Abstract: We study how the strength of public intellectual property rights (IPR) protection against software piracy (copyright protection) affects private IPR protection (that software developers may themselves undertake to protect their IPR). There are two software developers that offer a product variety of differing (exogenously given) quality and compete in prices for heterogeneous users, who make a choice whether to buy a legal version, use an illegal copy (if they can), or not use a product at all. Using an illegal version violates IPR and is thus punishable when disclosed. If a developer considers the level of piracy as high, he can introduce a form of physical protection for his software or digital product. The main aim of our analysis is to study how the level and the change of public IPR protection affect the pricing and IPR protection strategies of software developers. In particular, we are interested in establishing when the two forms of IPR protection (public and private) are complements to each other, when are they substitutes and when a change in public IPR has no impact on private IPR protection.
    Keywords: vertically differentiated duopoly; software piracy; Bertrand competition; copyright protection; private and public intellectual property rights protection;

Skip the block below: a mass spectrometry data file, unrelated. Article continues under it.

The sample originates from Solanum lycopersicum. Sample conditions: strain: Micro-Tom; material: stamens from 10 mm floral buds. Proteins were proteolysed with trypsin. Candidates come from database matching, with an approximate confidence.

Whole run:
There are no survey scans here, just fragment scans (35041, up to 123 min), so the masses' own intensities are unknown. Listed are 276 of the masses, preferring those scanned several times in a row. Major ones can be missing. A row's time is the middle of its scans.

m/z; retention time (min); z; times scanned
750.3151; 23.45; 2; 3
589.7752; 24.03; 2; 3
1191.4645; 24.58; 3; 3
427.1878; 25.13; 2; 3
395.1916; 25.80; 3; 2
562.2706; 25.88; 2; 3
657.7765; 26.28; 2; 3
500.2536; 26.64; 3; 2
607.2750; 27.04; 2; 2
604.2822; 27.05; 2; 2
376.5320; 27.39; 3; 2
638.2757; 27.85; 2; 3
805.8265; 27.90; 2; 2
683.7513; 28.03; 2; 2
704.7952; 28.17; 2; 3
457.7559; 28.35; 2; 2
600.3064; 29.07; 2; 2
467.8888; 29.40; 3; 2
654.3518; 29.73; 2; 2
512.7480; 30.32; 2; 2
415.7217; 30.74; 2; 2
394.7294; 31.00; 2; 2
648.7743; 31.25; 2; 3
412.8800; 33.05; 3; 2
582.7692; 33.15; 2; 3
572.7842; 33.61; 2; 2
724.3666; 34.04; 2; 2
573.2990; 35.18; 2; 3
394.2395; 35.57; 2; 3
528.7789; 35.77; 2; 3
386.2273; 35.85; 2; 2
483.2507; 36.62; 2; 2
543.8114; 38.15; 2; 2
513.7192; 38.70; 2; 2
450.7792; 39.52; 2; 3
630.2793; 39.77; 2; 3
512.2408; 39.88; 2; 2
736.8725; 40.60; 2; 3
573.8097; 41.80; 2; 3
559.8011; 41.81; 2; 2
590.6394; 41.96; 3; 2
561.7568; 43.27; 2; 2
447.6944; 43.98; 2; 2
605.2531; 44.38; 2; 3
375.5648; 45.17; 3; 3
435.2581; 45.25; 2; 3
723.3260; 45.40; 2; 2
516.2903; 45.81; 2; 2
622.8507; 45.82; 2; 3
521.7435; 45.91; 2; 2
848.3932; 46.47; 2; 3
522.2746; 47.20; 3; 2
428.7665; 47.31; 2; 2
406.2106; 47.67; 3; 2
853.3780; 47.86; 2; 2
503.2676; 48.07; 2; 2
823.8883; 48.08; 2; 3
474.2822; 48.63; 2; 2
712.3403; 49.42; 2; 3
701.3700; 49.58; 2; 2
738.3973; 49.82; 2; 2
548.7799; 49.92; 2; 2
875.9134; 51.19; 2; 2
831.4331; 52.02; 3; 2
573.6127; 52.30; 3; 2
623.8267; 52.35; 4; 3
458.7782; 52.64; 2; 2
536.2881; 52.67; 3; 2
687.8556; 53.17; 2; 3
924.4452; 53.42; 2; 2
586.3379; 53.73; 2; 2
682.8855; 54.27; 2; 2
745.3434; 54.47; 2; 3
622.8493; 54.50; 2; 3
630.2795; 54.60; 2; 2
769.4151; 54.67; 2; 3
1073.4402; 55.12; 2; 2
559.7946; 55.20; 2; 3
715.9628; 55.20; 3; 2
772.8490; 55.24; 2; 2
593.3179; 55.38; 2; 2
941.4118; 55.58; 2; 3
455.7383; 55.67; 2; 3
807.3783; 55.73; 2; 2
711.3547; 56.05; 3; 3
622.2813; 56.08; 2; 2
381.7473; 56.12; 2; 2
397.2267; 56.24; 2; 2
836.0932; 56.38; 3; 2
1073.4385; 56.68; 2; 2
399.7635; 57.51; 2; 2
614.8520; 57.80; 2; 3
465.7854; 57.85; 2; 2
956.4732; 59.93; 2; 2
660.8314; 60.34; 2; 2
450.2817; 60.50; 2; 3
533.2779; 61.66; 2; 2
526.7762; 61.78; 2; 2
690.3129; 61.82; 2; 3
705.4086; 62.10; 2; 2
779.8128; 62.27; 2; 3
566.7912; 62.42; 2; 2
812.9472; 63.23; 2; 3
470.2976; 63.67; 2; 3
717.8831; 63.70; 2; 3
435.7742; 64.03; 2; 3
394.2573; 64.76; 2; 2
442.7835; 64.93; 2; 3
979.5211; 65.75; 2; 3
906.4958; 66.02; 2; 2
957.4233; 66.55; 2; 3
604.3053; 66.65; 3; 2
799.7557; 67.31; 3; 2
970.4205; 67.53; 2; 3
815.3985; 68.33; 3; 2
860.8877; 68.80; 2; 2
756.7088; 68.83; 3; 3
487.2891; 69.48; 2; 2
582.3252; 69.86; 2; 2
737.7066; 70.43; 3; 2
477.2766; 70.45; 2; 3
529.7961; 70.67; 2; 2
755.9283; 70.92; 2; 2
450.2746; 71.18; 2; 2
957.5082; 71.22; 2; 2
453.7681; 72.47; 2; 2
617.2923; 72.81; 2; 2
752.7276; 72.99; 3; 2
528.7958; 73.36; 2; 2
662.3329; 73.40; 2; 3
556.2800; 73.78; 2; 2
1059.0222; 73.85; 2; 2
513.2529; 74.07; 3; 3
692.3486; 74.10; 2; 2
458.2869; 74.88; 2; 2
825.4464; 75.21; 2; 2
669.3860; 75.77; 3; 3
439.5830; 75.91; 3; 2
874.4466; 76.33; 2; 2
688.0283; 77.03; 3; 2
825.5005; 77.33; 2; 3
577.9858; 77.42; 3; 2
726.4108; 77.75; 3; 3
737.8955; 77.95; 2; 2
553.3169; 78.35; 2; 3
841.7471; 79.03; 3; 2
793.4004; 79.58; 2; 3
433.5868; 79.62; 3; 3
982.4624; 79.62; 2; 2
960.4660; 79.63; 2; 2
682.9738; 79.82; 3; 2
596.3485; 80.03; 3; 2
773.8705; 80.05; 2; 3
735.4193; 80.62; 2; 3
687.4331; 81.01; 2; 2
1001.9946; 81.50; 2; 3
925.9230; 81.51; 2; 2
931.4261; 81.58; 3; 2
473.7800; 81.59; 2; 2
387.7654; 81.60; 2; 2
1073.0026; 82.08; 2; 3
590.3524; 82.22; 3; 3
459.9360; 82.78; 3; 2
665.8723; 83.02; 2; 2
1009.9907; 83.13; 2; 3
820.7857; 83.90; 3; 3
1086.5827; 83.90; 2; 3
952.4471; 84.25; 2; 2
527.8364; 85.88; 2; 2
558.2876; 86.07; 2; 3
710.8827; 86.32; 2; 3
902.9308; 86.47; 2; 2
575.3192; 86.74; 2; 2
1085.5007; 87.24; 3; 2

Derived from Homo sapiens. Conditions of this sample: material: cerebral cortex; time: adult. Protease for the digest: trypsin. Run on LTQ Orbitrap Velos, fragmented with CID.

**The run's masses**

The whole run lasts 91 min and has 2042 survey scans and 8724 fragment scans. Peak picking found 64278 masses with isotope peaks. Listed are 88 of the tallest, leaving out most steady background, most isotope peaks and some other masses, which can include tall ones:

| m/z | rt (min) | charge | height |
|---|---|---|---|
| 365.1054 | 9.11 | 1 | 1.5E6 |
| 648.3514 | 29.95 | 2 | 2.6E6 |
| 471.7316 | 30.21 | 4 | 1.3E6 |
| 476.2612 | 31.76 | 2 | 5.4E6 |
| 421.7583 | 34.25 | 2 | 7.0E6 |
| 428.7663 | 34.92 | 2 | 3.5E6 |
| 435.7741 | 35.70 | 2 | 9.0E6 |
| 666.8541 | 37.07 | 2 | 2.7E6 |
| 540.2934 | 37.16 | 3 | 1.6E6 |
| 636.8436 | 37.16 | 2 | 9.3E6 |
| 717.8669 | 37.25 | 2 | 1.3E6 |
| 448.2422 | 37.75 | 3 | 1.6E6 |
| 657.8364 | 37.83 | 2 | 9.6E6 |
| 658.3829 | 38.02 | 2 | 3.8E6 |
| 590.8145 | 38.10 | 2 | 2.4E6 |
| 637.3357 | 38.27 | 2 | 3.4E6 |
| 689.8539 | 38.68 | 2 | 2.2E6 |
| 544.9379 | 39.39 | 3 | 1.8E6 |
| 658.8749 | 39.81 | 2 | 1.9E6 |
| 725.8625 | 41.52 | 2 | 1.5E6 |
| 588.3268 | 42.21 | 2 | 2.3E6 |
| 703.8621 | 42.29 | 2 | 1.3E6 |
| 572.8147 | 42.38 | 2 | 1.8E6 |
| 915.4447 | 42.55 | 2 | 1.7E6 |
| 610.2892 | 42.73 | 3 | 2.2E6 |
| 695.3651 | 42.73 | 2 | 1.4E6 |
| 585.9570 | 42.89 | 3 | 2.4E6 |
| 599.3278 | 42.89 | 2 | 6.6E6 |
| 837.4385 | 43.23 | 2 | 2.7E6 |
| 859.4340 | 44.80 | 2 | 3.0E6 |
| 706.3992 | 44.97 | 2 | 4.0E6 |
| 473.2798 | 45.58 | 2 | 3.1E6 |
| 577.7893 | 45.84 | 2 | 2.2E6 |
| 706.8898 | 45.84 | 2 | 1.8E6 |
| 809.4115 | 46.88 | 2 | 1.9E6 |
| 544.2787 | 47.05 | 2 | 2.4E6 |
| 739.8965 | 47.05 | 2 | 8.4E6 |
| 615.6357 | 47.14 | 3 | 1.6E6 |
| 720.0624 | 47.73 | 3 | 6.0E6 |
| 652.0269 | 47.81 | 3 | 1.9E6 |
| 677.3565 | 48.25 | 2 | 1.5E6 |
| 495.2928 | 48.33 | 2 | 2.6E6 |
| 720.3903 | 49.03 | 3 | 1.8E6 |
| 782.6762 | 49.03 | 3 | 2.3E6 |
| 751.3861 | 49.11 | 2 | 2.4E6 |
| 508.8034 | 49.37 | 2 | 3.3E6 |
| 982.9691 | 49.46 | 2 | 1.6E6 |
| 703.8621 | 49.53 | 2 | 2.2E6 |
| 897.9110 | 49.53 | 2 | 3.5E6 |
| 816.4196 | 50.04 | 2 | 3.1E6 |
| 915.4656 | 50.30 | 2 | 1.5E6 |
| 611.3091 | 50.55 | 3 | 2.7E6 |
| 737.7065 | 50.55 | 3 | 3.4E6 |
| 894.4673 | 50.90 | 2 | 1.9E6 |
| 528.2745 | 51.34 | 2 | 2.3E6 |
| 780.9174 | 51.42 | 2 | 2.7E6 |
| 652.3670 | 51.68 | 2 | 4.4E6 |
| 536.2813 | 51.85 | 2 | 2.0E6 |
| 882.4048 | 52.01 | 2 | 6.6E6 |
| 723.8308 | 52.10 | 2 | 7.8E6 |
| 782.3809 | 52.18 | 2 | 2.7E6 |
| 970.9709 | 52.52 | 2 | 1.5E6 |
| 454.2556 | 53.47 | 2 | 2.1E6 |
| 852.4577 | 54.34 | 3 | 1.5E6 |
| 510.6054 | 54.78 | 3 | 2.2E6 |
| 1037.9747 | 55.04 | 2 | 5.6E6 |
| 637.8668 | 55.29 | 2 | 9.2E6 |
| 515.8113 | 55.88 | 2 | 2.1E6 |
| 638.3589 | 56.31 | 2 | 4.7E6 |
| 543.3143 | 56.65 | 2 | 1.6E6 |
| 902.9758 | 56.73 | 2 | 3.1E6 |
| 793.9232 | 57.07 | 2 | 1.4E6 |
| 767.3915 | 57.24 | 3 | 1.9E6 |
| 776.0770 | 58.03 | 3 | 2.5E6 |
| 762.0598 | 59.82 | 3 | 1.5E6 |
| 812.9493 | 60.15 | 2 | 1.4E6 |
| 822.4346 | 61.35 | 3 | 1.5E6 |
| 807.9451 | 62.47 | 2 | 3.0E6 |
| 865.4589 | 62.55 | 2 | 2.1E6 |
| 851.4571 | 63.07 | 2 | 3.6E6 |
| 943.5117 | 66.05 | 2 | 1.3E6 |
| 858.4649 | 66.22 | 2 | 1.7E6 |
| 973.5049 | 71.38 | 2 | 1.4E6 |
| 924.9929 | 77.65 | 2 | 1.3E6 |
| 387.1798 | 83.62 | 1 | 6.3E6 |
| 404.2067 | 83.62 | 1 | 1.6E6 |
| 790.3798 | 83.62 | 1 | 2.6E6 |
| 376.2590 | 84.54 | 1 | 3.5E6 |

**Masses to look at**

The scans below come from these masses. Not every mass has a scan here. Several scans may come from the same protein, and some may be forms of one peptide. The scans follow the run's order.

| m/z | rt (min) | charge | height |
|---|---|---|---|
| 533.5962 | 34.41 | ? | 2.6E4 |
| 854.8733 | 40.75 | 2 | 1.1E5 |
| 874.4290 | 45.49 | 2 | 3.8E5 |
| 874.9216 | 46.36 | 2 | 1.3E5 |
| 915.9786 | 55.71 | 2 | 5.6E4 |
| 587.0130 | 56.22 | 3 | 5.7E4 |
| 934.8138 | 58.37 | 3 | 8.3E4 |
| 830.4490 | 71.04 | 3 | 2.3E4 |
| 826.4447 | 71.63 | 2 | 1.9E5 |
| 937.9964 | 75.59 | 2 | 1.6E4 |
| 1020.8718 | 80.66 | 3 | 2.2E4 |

JEL: D43 L11 L21 O25 O34
    Date: 2014–10
  3. By: Michele Bernini (Department of Economics, University of Sheffield); Georgios Efthyvoulou (Department of Economics, University of Sheffield); Ian Gregory-Smith (Department of Economics, University of Sheffield); Jolian McHardy (Department of Economics, University of Sheffield); Antonio Navas (Department of Economics, University of Sheffield)
    Abstract: The aim of this paper is to investigate the role interlocking directorships play in the patenting activities of UK companies and provide further insights into the channels through which this relationship emerges. Our empirical analysis produces three main results: first, interlocking leads to a higher number of successful patent applications; second, interlocked firms are more likely to cite each other's patents, especially around the moment of interlocking; and, third, interlocked companies tend to increase the technological similarity of their patent portfolio in the immediate period following their first interlock. To rationalise these results, we develop a theoretical model that identifies interlocking directorships as a practice that prevents property right conflicts that often arise between firms that are technologically close to each other.